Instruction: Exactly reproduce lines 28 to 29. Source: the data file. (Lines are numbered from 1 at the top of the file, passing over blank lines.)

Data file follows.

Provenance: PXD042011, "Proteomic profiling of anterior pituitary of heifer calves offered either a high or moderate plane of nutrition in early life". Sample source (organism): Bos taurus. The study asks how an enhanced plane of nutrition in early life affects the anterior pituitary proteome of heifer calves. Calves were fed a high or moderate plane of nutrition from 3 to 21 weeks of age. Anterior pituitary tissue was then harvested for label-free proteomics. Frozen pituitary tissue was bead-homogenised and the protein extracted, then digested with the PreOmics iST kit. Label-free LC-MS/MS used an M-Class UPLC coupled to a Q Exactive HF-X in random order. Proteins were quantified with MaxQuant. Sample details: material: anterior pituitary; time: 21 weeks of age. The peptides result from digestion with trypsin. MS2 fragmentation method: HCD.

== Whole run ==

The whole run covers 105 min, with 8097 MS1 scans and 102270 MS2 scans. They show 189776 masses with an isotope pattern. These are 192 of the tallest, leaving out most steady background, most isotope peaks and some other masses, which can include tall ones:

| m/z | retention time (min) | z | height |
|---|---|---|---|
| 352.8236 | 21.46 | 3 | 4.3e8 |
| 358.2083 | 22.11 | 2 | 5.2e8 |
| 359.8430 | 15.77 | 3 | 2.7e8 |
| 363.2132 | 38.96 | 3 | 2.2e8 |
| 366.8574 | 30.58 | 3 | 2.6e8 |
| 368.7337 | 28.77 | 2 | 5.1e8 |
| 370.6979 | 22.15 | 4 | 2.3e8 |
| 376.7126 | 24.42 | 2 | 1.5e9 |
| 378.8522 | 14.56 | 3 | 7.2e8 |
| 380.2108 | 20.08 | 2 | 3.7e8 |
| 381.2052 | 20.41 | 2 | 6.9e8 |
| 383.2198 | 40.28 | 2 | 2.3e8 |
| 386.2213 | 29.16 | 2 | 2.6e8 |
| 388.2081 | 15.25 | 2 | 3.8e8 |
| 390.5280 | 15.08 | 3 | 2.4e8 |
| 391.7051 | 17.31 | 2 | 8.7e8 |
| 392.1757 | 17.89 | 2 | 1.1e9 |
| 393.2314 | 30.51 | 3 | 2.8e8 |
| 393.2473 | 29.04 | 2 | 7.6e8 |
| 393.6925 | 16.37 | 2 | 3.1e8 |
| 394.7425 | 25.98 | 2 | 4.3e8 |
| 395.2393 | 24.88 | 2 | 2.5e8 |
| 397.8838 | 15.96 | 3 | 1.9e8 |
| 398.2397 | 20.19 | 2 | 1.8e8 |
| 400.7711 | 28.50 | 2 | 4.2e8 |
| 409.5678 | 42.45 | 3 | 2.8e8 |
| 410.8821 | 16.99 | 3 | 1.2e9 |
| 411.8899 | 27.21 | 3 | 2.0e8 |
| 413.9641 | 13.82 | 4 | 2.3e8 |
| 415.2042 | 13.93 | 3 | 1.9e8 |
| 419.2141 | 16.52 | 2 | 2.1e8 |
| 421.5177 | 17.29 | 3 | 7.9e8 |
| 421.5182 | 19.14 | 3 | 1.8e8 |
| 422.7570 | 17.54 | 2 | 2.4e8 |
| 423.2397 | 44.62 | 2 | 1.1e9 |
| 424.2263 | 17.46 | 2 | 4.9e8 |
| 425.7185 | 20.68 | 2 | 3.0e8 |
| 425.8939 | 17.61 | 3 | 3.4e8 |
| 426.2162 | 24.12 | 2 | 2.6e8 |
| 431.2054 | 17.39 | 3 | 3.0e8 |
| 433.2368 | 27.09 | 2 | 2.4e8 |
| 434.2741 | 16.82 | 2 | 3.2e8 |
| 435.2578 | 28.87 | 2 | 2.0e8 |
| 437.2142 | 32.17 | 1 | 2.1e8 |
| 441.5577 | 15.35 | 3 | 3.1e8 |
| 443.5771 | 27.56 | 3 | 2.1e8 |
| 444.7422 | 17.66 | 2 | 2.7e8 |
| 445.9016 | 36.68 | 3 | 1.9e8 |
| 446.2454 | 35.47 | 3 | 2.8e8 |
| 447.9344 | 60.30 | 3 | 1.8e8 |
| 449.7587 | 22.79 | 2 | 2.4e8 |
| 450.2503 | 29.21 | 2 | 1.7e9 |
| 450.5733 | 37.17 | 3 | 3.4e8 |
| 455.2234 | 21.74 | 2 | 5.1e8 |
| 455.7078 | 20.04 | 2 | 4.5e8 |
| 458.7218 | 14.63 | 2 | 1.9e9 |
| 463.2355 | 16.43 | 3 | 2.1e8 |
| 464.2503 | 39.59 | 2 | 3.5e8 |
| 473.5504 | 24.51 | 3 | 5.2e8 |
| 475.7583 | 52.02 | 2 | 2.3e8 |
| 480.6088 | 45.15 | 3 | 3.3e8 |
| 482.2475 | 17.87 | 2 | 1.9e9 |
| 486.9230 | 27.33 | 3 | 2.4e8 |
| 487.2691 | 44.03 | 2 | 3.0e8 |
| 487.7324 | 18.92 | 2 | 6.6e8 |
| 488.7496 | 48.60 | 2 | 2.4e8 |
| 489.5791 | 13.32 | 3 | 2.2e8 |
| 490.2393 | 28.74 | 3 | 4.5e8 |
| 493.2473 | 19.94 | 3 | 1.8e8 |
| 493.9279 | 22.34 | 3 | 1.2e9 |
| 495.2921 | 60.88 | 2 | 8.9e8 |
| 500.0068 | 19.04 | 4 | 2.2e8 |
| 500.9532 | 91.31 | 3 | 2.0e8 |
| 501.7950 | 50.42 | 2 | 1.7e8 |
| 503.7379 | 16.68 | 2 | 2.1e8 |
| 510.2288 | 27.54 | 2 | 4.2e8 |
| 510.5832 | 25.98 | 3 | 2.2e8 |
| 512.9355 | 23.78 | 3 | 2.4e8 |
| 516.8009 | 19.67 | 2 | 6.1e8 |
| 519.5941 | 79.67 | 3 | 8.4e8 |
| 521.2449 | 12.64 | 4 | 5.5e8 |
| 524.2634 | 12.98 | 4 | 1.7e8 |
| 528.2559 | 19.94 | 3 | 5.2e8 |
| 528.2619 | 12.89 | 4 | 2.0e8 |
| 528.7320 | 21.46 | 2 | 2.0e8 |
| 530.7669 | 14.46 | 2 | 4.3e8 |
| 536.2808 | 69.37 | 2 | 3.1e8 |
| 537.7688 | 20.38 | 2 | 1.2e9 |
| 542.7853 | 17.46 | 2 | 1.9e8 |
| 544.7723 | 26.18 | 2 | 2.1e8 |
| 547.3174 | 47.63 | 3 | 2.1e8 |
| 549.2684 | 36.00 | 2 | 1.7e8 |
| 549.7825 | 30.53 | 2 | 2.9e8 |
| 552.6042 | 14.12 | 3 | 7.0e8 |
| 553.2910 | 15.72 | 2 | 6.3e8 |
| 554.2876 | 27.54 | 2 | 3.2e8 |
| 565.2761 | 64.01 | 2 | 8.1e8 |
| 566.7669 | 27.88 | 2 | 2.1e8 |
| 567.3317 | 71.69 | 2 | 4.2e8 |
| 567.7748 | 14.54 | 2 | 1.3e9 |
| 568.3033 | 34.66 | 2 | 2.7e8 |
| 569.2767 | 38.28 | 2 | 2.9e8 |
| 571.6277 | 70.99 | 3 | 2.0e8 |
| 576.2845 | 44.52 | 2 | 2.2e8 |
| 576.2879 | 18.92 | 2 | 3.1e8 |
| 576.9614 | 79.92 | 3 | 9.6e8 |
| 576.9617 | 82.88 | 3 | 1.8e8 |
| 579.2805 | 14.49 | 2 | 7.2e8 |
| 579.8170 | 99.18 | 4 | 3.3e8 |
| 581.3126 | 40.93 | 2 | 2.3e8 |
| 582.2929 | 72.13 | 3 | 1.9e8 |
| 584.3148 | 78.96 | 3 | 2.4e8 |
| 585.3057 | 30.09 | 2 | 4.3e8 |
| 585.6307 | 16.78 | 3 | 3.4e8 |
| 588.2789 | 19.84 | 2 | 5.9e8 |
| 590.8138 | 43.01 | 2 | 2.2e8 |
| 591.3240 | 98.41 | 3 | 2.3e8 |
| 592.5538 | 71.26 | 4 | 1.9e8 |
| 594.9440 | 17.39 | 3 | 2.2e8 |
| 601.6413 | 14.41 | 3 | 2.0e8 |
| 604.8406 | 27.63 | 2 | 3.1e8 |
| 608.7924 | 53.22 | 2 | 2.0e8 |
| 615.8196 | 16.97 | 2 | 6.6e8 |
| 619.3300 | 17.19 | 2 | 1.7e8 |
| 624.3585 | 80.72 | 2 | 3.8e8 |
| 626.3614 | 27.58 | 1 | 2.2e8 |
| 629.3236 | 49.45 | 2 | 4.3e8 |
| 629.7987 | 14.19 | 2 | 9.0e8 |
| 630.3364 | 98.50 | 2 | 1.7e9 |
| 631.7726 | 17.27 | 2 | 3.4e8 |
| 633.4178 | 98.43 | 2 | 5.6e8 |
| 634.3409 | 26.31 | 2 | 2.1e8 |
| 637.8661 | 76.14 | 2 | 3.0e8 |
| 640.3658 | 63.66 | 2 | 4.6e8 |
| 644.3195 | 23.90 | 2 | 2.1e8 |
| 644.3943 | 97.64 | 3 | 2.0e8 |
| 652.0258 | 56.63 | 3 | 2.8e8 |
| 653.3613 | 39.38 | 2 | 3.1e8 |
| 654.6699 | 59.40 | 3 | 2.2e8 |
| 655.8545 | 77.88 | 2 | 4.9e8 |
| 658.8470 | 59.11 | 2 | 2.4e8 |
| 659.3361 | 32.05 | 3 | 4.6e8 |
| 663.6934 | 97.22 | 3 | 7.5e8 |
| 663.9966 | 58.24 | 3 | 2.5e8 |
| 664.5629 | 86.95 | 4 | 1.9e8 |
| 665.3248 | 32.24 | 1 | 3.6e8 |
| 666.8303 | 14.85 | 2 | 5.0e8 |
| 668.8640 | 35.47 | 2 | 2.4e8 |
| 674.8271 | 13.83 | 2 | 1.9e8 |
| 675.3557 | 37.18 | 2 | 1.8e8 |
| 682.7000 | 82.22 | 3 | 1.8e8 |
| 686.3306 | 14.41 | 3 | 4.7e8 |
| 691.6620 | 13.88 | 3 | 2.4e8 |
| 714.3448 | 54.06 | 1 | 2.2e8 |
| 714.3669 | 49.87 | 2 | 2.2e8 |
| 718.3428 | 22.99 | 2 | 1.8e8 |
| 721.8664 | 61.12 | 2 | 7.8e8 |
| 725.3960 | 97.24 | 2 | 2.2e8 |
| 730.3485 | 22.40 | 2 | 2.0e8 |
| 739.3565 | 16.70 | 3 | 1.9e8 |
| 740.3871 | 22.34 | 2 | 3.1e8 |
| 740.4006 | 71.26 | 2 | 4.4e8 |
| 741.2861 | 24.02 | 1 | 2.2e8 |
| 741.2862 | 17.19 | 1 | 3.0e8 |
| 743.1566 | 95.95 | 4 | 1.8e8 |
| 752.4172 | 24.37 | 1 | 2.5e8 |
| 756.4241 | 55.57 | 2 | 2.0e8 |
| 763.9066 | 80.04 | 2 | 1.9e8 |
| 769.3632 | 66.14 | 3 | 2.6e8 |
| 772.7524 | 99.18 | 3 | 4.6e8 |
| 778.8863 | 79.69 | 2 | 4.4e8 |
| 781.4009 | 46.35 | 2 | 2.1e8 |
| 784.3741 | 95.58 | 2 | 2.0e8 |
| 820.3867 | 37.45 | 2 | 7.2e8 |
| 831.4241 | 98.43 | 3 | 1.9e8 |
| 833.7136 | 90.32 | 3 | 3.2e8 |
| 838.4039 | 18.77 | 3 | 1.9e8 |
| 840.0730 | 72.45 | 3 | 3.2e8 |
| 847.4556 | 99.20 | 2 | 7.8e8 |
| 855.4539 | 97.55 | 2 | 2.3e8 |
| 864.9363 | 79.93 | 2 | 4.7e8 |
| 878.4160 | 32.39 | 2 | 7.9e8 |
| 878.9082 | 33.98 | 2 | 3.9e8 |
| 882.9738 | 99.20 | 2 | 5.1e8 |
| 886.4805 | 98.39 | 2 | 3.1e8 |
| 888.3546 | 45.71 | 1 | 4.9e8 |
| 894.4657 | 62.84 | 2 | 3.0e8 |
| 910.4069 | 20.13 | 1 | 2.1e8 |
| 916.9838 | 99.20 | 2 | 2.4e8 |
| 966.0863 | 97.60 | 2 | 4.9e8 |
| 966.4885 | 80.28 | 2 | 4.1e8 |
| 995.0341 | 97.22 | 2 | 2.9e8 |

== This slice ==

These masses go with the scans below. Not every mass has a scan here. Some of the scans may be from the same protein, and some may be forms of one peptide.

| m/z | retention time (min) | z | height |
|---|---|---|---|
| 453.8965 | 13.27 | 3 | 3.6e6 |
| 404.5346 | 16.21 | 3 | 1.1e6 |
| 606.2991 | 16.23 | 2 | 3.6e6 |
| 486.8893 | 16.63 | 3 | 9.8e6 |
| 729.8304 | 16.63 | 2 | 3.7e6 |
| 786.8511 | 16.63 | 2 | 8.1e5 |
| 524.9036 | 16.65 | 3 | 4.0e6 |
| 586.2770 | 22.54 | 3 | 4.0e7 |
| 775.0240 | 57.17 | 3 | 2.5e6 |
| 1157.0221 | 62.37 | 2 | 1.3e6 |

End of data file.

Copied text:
| 397.8838 | 15.96 | 3 | 1.9e8 |
| 398.2397 | 20.19 | 2 | 1.8e8 |